- May 7, 1954
- The Bronx, New York, New York, USA
In the '80s, filmmaker Amy Heckerling was one of only a handful of American female directors (alongside Penny Marshall, Martha Coolidge, and Penelope Spheeris) known for consistently producing A-budget box office draws. Born in the Bronx, NYC, on May 7, 1954, Heckerling graduated, sequentially, from Manhattan's High School of Art and Design, NYU's… More Bio:
In the '80s, filmmaker Amy Heckerling was one of only a handful of American female directors (alongside Penny Marshall, Martha Coolidge, and Penelope Spheeris) known for consistently producing A-budget box office draws. Born in the Bronx, NYC, on May 7, 1954, Heckerling graduated, sequentially, from Manhattan's High School of Art and Design, NYU's prestigious Tisch School of Film, and the AFI - where she received her Master's in filmmaking.
Heckerling served her apprenticeship with five years' worth of short subjects, and graduated to a feature-length effort with the sleeper hit Fast Times at Ridgemont High (1982). Adapted from the book of the same title by Rolling Stone journalist Cameron Crowe, the picture recounts Crowe's experiences impersonating a student at a southern California high school. The innuendo-laden film divided critics, but permanently carved a niche for "teen" films in American cinema (and probably paved the way for John Hughes); it also became a box-office smash and established several young stars, including Jennifer Jason Leigh, Judge Reinhold, Nicolas Cage and Eric Stolz, and most of all Sean Penn, who dazzled everyone with his evocation of stoner surfer Jeff Spicoli. The picture briefly typed Heckerling as a "youth market" director.
Heckerling subsequently directed Johnny Dangerously (1984), an uneven gangster spoof starring Michael Keaton, Joe Piscopo and Marilu Henner, and helmed the vulgar and ugly National Lampoon's European Vacation (1985), from a script by John Hughes and Robert Klane. Critics quite rightly lambasted both. Perhaps as a result, it would be four years before Heckerling's fourth feature outing, and she spent that time going back to the roots of her first big success, with an attempt to adopt Fast Times at Ridgemont High for the small screen. The effort failed; CBS's 1986 series Fast Times lasted approximately one month, debuting to dismal ratings.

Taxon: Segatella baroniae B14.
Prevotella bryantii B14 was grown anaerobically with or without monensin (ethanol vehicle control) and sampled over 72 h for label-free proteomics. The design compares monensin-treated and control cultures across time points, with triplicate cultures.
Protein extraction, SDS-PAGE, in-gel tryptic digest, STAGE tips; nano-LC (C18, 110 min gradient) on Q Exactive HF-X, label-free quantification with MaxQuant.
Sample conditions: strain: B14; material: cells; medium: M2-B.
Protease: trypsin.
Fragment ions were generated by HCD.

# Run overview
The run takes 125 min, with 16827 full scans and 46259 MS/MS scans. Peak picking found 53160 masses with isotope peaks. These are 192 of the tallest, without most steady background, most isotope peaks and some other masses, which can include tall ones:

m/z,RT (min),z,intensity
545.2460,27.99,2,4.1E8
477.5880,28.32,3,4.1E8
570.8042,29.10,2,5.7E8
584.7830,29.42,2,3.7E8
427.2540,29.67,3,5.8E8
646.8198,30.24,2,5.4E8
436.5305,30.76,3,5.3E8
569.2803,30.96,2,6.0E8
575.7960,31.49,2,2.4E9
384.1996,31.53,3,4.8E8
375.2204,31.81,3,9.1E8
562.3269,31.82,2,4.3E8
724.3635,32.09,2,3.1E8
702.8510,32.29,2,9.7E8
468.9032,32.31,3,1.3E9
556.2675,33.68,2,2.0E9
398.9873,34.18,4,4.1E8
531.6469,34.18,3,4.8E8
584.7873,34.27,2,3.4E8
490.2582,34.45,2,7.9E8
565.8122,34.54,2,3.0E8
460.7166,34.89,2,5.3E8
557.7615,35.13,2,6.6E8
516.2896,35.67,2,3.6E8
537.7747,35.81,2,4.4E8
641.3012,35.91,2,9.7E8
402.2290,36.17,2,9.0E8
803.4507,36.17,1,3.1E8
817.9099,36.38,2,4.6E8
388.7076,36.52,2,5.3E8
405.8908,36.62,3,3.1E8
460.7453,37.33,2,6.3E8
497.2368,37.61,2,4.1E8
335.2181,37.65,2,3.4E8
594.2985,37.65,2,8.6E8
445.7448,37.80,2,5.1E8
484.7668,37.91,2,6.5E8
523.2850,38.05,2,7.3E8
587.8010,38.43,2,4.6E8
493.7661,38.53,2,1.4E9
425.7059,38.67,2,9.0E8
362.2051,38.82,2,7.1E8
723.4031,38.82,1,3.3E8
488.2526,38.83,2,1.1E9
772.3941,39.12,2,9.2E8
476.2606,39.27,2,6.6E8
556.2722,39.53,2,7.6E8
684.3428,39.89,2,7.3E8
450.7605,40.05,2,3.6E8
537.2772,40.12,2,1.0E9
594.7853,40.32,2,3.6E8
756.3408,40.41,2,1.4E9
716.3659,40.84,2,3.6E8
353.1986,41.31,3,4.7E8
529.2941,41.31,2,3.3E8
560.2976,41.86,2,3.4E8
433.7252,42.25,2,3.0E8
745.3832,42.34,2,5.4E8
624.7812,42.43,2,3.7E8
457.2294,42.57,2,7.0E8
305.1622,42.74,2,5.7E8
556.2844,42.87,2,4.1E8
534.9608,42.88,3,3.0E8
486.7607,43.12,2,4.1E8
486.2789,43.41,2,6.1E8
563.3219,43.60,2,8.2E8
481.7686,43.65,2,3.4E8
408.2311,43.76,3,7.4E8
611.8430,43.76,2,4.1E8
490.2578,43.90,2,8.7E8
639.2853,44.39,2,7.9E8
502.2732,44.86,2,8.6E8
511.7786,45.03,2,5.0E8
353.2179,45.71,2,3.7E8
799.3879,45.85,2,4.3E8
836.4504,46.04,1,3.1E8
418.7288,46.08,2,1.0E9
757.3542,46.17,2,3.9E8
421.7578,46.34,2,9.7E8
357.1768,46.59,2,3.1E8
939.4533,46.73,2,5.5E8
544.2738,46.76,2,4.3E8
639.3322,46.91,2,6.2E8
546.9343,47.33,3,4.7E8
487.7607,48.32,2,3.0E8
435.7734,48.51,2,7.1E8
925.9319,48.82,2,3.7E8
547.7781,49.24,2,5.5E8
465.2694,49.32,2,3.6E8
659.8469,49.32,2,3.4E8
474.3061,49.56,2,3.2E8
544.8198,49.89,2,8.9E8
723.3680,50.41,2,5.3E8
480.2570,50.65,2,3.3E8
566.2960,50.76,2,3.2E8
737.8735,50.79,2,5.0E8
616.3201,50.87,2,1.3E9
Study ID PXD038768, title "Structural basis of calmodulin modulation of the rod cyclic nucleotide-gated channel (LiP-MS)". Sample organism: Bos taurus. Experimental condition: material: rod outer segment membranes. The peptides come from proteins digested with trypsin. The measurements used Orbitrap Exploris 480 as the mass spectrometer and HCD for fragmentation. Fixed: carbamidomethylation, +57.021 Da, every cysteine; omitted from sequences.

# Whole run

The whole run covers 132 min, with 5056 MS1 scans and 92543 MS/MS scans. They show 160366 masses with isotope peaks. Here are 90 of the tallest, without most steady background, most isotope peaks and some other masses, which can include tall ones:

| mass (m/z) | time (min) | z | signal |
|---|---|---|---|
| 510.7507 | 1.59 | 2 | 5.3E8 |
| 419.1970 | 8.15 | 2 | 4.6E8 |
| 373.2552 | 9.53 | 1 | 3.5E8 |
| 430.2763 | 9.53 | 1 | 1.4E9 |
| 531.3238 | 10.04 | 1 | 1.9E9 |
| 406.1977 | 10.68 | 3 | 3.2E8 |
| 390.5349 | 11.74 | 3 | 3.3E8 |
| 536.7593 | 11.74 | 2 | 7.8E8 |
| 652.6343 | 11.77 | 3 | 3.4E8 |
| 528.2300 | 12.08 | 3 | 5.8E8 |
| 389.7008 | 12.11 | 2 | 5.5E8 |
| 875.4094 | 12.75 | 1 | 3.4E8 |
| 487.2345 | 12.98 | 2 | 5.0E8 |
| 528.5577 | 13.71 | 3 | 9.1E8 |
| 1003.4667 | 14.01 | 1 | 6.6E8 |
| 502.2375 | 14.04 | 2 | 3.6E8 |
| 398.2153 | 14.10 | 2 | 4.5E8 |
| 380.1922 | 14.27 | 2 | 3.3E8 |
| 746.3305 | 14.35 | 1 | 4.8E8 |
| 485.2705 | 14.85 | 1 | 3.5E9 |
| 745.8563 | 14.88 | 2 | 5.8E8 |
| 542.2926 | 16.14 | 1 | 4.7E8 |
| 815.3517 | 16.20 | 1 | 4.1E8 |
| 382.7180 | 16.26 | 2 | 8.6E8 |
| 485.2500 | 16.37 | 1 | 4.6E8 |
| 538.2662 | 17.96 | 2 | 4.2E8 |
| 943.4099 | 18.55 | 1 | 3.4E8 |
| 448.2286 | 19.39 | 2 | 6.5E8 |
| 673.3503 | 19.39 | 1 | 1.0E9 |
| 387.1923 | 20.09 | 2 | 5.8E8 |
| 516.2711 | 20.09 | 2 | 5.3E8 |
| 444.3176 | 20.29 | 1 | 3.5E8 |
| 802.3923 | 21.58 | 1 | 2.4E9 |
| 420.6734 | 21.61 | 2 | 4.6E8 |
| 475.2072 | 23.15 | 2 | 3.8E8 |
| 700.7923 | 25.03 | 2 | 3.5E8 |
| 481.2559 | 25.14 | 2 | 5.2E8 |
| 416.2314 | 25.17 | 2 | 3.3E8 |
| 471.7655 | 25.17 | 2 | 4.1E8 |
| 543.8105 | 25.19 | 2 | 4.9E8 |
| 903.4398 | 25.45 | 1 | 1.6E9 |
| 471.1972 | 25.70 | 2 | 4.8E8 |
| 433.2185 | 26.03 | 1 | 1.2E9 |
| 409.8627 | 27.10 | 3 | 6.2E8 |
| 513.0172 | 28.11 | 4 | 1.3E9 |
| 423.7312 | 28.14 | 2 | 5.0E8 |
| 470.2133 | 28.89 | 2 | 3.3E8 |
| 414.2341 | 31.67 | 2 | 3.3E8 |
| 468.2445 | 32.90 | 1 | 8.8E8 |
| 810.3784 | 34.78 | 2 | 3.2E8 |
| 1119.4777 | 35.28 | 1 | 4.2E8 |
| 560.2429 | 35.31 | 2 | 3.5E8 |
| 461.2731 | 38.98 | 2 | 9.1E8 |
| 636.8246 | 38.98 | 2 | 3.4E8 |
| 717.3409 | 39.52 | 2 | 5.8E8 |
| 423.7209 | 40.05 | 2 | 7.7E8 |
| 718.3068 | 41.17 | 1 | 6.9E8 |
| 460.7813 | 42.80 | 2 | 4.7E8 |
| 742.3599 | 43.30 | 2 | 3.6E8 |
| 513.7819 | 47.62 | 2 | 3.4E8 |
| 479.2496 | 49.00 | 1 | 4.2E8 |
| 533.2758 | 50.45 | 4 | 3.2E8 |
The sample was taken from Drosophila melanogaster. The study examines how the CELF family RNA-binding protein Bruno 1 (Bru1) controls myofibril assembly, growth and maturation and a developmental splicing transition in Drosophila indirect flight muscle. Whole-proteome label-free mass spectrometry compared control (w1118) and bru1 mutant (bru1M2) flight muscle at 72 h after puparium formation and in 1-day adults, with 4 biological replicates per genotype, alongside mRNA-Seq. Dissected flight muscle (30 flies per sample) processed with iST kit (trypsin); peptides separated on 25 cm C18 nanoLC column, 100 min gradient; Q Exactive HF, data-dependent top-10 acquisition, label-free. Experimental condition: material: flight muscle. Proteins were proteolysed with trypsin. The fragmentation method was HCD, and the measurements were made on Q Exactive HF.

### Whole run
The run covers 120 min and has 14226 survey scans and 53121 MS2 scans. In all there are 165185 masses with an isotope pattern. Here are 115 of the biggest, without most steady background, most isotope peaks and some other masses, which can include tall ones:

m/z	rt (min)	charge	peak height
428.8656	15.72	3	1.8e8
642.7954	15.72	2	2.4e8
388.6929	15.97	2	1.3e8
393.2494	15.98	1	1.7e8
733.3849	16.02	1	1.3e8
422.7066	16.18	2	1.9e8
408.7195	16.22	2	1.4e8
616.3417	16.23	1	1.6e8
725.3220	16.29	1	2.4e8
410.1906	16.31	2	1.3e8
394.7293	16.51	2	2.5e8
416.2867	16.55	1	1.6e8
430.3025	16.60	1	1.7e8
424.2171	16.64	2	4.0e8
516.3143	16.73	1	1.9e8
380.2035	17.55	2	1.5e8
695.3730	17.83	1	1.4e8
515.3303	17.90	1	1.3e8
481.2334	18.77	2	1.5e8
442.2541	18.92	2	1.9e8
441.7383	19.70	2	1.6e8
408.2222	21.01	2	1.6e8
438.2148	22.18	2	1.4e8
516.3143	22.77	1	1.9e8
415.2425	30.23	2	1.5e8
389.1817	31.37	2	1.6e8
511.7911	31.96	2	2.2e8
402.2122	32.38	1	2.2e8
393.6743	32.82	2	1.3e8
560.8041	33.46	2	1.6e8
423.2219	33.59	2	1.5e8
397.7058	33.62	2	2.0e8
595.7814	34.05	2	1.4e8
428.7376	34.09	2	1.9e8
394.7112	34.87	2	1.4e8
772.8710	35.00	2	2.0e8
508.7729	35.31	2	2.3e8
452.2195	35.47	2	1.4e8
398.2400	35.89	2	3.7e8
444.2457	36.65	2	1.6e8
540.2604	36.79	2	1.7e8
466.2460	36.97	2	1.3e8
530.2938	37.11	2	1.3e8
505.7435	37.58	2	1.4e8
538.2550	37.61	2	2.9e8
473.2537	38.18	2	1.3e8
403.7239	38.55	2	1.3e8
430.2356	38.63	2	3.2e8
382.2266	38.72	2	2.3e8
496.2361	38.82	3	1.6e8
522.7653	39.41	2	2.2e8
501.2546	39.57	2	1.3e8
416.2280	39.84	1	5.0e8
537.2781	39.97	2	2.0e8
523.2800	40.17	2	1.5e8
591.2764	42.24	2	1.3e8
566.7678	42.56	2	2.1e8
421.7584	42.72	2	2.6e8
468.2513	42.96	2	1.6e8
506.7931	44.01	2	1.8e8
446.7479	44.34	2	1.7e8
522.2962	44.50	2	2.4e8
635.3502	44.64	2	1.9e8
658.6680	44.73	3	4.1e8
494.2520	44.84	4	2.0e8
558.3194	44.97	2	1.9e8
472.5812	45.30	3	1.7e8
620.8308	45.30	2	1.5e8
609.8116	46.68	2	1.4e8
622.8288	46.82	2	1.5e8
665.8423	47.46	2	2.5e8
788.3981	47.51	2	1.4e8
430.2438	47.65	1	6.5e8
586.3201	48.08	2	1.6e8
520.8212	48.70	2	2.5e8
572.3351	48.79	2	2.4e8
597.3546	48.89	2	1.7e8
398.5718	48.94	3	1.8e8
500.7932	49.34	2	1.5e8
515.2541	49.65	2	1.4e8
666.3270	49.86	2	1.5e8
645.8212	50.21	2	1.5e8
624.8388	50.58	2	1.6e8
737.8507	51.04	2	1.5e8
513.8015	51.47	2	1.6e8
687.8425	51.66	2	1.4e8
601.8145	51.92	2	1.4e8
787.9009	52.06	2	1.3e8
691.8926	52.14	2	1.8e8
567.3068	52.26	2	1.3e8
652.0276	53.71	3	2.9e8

Heckerling's fourth big-screen venture, Look Who's Talking, starred John Travolta, Kirstie Alley, and Bruce Willis (voicing a cute baby) as the three leads; it shot up to become one of the most towering box-office draws of 1989 when it hit theaters late that year, surpassing even Back to the Future, Part II. Heckerling's decision to stick with the franchise for a follow-up proved less intuitive; 1990's Look Who's Talking Now featured Roseanne Barr voicing a second Alley/Travolta childThe director returned to form with her 1995 feature Clueless, a modernization of Jane Austen's novel Emma, about a spoiled and airheaded Beverly Hills teen. The picture made a star of Alicia Silverstone and charmed just about everyone; it also became a box office blockbuster.
Heckerling continued to work as a producer throughout the late nineties, and returned as a director with less success for 2000's Loser, an oddball romance starring Mena Suvari and Jason Biggs. The romantic comedy I Could Never Be Your Woman followed, starring Michelle Pfeiffer and Paul Rudd as lovers with an eleven-year age difference. In 2012 she reteamed with Clueless star Alicia Silverstone for Vamps, a horror comedy about female vampires who love the night life.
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